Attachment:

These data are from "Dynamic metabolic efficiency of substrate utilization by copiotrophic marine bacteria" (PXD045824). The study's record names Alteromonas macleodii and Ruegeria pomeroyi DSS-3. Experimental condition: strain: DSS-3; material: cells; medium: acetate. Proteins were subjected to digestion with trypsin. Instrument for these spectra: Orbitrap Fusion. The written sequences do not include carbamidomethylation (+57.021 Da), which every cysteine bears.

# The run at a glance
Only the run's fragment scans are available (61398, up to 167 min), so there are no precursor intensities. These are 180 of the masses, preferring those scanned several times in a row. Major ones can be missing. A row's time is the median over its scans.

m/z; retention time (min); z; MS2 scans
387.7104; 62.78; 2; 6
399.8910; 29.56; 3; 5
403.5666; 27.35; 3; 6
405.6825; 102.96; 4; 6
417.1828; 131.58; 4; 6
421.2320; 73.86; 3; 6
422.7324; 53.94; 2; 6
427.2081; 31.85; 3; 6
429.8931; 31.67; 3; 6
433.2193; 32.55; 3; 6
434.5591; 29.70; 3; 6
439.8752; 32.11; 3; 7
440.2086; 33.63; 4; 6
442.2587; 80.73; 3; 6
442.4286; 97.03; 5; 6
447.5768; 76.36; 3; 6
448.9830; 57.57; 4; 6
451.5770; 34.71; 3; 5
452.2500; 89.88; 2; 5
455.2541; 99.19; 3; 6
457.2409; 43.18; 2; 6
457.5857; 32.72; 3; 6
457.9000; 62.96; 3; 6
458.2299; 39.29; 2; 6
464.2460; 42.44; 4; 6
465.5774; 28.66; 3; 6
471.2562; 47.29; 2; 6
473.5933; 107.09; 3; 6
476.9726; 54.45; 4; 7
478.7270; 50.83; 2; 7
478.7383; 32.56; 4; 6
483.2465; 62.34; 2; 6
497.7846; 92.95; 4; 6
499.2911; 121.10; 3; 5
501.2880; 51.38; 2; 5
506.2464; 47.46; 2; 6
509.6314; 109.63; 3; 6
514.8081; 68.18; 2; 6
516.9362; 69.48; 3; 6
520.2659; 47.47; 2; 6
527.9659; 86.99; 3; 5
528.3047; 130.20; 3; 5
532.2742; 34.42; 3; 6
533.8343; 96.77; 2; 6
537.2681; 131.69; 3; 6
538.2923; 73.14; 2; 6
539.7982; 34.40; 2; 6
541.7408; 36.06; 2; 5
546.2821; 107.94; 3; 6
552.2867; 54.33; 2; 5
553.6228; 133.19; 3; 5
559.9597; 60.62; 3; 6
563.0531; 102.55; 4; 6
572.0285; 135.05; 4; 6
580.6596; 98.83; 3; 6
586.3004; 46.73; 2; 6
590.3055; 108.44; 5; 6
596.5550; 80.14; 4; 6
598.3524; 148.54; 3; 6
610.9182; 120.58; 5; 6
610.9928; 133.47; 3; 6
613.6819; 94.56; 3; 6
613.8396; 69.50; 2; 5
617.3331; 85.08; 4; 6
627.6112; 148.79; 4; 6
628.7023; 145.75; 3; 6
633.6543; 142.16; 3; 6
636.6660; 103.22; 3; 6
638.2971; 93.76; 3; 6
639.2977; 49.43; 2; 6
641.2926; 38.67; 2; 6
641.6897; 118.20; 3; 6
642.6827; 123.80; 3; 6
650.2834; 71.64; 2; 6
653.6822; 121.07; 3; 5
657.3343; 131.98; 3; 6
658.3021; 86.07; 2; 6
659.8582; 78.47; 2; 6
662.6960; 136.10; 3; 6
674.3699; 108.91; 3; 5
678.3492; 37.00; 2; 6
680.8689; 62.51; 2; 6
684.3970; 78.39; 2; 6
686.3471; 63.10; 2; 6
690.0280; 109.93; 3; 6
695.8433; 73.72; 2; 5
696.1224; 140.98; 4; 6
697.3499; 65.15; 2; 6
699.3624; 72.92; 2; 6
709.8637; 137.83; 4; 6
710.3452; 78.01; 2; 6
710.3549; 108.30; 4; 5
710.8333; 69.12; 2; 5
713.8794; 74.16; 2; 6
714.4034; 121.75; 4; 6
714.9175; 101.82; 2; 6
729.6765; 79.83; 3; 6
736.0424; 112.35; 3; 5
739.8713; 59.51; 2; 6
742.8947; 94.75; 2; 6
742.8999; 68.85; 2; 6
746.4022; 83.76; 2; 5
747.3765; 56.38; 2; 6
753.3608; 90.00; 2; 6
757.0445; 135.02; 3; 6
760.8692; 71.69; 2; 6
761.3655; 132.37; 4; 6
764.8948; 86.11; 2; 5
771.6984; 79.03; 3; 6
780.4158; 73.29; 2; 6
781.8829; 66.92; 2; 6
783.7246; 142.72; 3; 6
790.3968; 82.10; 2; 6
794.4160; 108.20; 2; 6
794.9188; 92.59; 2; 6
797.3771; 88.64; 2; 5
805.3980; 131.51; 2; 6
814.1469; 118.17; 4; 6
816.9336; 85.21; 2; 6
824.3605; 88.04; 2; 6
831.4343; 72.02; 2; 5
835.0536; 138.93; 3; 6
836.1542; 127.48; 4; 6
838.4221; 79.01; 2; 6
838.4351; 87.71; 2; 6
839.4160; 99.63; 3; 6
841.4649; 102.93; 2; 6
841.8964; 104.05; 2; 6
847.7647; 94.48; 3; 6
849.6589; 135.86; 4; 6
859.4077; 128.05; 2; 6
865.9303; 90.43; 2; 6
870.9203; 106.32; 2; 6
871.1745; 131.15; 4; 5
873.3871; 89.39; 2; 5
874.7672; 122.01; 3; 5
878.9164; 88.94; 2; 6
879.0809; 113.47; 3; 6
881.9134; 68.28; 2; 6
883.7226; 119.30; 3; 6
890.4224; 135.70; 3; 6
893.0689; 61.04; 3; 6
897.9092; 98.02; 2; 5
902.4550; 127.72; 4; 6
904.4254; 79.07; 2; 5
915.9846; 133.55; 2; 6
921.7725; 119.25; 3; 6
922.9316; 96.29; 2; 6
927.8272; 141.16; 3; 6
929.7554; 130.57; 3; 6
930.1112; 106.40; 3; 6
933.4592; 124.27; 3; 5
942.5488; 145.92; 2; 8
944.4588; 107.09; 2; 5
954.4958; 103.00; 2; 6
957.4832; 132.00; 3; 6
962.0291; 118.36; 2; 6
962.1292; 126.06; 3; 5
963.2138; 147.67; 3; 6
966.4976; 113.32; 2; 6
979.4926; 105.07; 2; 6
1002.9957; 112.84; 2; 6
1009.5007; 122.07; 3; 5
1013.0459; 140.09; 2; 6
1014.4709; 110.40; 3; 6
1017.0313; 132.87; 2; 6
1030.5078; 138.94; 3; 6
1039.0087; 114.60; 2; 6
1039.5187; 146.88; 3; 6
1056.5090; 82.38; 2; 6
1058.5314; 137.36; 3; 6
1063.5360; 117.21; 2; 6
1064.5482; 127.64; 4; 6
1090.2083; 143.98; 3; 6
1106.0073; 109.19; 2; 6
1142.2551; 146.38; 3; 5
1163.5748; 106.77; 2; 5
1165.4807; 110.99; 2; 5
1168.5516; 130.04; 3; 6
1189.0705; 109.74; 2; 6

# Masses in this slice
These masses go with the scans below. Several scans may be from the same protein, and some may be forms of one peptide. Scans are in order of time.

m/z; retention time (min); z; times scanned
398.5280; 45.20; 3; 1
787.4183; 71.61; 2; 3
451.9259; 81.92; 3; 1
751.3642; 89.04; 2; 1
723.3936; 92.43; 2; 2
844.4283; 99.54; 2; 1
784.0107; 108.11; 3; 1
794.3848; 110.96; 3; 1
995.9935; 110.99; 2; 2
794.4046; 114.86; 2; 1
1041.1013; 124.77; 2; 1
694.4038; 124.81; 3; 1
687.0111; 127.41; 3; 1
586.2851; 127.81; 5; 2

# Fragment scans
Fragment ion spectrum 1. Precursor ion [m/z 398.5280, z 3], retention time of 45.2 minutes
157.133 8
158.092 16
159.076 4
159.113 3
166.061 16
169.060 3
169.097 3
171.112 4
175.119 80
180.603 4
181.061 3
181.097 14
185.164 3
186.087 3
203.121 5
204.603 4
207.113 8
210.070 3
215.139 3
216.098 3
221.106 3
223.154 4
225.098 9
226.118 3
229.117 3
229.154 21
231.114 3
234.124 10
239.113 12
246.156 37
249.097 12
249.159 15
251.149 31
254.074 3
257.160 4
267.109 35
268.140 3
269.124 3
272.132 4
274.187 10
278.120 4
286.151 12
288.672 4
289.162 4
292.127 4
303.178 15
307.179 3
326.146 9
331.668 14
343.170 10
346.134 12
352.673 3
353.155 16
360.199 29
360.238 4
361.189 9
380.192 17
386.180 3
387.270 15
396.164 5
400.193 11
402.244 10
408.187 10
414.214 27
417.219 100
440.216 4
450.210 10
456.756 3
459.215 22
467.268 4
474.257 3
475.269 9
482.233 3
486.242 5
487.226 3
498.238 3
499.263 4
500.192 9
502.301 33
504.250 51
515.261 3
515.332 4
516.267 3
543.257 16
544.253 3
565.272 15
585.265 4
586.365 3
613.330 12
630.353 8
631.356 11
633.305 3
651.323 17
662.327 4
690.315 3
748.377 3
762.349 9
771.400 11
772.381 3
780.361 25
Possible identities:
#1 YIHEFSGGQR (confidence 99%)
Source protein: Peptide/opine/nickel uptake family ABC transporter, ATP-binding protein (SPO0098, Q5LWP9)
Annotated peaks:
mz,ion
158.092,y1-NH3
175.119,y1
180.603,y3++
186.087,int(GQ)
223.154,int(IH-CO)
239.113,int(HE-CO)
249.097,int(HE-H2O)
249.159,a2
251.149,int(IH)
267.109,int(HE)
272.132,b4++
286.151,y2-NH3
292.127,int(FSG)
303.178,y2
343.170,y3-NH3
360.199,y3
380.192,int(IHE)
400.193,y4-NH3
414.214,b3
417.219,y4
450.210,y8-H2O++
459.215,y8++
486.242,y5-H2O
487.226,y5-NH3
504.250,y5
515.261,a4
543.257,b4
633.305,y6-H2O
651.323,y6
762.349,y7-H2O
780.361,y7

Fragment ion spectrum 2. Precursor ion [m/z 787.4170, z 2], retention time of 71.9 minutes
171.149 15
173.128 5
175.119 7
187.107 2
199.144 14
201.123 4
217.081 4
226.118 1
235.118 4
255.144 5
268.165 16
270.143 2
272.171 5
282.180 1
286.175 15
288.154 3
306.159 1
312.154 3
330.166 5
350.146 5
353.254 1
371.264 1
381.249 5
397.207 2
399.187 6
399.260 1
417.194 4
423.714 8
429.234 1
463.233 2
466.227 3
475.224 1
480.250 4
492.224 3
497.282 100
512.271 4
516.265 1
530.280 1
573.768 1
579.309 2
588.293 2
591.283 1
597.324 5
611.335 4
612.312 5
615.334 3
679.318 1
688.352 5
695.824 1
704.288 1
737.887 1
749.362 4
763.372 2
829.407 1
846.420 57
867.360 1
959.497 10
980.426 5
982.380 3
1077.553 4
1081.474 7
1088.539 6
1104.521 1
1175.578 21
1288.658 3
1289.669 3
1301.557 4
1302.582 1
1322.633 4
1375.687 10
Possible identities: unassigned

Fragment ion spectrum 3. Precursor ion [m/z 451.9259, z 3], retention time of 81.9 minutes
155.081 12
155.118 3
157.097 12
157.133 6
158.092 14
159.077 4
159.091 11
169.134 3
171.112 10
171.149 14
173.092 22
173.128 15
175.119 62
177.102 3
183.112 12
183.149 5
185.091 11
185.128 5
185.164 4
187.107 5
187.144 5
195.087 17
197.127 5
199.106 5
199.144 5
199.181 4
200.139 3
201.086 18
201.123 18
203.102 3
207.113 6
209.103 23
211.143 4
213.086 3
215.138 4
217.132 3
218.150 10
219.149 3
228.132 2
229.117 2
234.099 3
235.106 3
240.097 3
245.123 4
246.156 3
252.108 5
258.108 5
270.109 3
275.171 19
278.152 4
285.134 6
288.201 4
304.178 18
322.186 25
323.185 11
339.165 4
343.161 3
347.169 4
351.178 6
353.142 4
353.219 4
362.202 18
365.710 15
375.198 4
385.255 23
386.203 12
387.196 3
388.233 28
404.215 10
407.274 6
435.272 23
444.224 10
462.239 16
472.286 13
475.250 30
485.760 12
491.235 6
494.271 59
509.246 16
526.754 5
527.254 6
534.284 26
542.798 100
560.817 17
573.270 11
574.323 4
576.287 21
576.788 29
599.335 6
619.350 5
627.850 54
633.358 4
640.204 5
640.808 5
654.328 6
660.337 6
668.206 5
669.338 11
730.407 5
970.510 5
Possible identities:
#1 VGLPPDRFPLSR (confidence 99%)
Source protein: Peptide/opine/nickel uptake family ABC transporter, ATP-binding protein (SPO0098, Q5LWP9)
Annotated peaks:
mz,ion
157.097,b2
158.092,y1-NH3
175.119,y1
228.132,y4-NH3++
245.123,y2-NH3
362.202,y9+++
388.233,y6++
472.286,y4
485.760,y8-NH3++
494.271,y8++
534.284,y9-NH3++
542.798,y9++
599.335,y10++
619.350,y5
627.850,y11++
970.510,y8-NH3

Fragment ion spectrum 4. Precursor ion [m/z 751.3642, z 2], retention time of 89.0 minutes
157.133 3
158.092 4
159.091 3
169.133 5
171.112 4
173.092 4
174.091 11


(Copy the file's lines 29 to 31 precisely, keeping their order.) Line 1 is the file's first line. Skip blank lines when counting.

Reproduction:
464.2460; 42.44; 4; 6
465.5774; 28.66; 3; 6
471.2562; 47.29; 2; 6